Find out now — because preparing for avalanches in Houston instead of hurricanes will bury you.
If we don’t know what we’re facing, we won’t know how — and most importantly why — to prepare. Establishing a baseline of our threats and hazards is the first step toward developing a unique disaster profile and preparedness plan.
What Is a THIRA?
The United States has a stunning and diverse landscape. However, the spectacular beauty of Yellowstone in Wyoming sits atop a supervolcano, while the breathtaking Everglades in Florida are an off-ramp on the hurricane superhighway. Each area will have its own unique needs when it comes to preparing for disasters.
One of the tools emergency managers use is called a Threat and Hazard Identification and Risk Assessment (THIRA). It’s a process that helps them determine which natural, technological, and human-caused events may affect their communities. The outcome is a unique list of the threats and hazards most likely to challenge the communities’ capabilities. Emergency managers then develop plans to prepare for, respond to, and recover from those events.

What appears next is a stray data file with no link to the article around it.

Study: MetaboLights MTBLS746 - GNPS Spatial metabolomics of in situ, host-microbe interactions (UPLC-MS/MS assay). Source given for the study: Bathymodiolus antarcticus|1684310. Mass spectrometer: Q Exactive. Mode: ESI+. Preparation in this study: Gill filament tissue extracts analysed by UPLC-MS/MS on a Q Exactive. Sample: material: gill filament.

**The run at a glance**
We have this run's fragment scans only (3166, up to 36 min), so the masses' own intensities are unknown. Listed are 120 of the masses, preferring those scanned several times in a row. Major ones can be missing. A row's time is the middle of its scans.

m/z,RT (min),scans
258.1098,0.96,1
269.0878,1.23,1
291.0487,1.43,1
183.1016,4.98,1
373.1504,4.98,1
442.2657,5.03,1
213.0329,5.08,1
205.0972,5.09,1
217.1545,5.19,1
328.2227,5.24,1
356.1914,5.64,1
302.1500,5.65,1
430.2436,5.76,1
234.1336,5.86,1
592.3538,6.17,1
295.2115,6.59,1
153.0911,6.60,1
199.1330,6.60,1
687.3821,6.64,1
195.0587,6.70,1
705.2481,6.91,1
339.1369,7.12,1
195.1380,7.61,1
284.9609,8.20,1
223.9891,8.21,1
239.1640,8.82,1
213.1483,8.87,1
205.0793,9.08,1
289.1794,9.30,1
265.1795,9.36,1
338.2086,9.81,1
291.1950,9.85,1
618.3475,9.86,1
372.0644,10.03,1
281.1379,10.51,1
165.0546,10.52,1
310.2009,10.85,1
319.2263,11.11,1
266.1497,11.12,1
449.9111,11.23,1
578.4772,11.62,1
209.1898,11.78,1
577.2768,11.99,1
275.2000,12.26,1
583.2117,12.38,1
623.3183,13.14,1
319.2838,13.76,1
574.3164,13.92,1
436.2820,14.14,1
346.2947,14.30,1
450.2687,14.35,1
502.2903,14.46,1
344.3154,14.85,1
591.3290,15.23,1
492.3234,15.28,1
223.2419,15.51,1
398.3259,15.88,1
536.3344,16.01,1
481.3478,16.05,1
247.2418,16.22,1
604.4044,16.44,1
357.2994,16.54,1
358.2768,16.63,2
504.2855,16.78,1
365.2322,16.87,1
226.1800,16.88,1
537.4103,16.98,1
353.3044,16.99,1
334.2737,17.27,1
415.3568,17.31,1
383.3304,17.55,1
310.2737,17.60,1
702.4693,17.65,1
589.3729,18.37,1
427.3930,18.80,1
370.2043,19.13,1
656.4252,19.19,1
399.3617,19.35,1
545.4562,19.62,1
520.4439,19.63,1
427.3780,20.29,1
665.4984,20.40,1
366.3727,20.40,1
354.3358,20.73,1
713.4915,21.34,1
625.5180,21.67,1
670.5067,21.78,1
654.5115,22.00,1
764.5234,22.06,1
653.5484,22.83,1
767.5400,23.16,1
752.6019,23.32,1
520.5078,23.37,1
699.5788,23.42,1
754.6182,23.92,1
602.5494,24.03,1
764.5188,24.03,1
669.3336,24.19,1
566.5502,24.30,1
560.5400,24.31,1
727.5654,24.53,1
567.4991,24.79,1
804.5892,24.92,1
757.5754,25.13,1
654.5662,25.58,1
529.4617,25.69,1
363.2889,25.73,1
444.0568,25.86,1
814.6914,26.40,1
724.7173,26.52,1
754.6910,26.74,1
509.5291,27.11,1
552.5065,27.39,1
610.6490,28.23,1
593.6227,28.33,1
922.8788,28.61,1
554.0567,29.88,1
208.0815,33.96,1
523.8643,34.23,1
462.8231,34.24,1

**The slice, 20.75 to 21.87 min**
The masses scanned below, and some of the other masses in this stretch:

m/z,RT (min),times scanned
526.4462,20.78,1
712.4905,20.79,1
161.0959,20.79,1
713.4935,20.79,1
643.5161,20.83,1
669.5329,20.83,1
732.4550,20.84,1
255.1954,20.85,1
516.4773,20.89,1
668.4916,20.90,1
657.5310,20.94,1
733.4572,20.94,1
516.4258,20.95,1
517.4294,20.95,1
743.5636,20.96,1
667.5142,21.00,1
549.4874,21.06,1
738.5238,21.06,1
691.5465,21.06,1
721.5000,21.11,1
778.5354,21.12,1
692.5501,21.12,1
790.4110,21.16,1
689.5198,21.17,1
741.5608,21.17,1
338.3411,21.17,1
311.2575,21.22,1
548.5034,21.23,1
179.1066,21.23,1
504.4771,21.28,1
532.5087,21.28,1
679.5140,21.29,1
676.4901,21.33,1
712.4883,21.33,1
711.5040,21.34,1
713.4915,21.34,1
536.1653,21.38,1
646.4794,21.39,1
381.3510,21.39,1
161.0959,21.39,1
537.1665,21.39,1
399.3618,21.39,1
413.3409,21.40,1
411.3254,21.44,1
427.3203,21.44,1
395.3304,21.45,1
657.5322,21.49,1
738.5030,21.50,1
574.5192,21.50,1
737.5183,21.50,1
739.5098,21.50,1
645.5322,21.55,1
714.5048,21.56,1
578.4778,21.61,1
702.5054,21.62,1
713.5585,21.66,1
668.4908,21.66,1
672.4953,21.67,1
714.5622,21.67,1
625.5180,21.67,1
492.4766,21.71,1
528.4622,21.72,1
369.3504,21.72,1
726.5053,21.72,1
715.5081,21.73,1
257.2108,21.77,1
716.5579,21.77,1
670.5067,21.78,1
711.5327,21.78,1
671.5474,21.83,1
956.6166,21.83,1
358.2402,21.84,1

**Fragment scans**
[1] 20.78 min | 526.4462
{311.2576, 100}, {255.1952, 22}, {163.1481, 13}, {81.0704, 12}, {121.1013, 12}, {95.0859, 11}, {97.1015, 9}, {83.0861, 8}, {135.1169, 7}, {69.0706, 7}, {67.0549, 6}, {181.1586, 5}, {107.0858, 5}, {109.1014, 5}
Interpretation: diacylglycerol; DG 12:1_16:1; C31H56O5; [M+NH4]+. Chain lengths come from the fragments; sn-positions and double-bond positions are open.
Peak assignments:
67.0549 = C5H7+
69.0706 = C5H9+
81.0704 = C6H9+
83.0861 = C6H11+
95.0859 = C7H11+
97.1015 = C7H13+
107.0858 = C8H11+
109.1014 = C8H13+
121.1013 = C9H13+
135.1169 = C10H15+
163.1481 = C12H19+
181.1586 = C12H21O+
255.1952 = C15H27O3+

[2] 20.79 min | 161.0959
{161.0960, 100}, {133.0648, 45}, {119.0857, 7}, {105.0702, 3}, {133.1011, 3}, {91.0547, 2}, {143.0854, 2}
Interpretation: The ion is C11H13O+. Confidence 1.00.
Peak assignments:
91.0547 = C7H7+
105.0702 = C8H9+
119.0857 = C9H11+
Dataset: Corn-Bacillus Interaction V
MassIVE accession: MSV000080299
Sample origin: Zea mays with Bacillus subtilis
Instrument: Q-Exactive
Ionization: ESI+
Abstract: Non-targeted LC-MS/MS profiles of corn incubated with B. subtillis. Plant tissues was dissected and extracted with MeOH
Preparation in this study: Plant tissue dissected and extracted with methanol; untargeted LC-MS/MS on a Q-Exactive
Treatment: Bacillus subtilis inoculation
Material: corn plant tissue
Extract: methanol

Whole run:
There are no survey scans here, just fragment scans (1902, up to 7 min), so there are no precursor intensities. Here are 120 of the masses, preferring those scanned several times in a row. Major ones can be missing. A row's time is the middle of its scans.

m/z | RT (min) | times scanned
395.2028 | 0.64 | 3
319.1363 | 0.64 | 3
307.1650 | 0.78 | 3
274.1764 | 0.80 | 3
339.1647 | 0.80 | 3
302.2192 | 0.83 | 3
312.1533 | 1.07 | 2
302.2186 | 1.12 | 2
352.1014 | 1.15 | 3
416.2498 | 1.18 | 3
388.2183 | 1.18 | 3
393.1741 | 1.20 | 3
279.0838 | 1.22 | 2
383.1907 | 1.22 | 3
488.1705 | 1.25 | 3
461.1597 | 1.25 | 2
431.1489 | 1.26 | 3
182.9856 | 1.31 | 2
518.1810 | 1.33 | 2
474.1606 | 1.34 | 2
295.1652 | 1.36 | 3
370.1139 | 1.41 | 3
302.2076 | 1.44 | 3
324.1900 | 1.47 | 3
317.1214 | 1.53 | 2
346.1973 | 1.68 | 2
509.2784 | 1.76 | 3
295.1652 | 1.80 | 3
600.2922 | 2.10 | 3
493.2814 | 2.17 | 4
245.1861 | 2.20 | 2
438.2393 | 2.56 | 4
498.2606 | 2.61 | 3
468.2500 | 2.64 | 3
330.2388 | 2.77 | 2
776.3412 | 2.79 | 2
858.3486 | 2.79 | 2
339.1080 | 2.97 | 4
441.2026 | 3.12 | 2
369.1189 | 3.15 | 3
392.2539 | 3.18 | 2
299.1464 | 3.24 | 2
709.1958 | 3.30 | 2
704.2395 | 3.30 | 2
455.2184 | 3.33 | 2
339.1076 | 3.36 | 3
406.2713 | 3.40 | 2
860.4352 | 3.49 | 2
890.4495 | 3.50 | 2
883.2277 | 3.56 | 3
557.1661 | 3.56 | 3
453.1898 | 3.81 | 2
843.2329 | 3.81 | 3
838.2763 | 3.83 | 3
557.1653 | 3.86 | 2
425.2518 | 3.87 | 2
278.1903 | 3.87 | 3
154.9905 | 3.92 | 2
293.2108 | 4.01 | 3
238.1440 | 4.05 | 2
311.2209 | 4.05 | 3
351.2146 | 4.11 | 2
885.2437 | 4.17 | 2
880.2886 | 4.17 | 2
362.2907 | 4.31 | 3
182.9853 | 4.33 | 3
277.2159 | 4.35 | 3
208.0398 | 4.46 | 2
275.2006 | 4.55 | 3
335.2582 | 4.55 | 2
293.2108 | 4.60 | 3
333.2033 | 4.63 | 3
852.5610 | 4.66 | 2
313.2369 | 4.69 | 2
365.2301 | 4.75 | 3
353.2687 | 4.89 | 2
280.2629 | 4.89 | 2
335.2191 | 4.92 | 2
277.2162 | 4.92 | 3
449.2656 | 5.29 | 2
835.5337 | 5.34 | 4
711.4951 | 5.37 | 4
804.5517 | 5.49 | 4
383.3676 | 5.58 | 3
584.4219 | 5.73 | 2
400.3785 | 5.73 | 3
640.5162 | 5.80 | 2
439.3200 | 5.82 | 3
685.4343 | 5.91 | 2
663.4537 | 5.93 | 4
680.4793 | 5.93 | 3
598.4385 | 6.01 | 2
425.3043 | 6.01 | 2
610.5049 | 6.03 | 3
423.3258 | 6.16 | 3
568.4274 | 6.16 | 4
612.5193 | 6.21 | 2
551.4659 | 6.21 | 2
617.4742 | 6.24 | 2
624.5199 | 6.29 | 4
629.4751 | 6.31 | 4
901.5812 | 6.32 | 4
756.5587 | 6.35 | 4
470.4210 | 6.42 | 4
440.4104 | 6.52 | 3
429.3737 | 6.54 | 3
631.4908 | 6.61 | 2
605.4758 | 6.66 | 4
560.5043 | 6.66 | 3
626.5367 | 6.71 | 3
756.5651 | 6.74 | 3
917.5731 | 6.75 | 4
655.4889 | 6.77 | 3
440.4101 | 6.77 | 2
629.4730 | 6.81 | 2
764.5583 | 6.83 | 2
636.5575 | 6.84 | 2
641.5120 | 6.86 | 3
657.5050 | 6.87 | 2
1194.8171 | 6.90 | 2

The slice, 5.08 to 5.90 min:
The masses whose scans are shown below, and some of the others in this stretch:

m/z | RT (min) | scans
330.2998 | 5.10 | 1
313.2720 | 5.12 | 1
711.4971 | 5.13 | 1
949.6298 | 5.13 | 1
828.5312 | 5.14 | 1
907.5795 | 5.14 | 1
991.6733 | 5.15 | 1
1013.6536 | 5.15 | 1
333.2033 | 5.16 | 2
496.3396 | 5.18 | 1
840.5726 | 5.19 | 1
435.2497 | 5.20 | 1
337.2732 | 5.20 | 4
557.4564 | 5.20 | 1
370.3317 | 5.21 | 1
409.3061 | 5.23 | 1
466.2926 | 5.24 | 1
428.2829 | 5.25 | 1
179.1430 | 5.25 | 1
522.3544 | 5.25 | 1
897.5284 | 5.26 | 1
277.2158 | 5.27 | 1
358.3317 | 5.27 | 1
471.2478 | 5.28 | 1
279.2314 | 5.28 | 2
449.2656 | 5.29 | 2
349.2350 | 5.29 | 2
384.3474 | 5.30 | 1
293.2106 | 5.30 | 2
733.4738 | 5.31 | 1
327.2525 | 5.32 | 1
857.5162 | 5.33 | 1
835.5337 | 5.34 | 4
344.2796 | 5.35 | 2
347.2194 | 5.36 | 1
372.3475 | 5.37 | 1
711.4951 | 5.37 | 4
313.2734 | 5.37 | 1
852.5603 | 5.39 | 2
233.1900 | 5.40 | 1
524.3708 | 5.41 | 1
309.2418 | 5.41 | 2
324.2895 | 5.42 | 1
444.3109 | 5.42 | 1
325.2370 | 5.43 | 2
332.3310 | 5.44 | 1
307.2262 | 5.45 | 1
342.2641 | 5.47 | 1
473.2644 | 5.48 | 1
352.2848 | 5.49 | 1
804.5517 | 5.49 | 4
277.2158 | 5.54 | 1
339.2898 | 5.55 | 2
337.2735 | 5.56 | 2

Similarly, we — and by “we” I mean you and me — need to also use these identified threats and hazards unique to our communities to educate and develop our personal disaster profiles and preparedness plans.
The current pandemic has hopefully opened your eyes to the concept that we’re not invincible and that disasters — natural, technological, and human caused — are inevitable. Don’t worry, you weren’t the only one who was caught unprepared for the pandemic. However, many of us had to face not only the pandemic, but also earthquakes, wildfires, hurricanes, and a litany of other disasters as well. Don’t let this opportunity to develop and execute a preparedness plan pass.
Kelly Echeverria, the emergency manager for Washoe County in northern Nevada, talked about the importance of knowing your region’s specific risks on the Plan My Disaster podcast (Ep 002: What’s Your THIRA). “Emergencies are inevitable . . . earthquakes, fires, floods, they happen every day,” she said. People focus on easy actions like seatbelts and home insurance to protect themselves, but Echeverria advises that “if you want to keep on keepin’ on, then you’ve got to do the hard…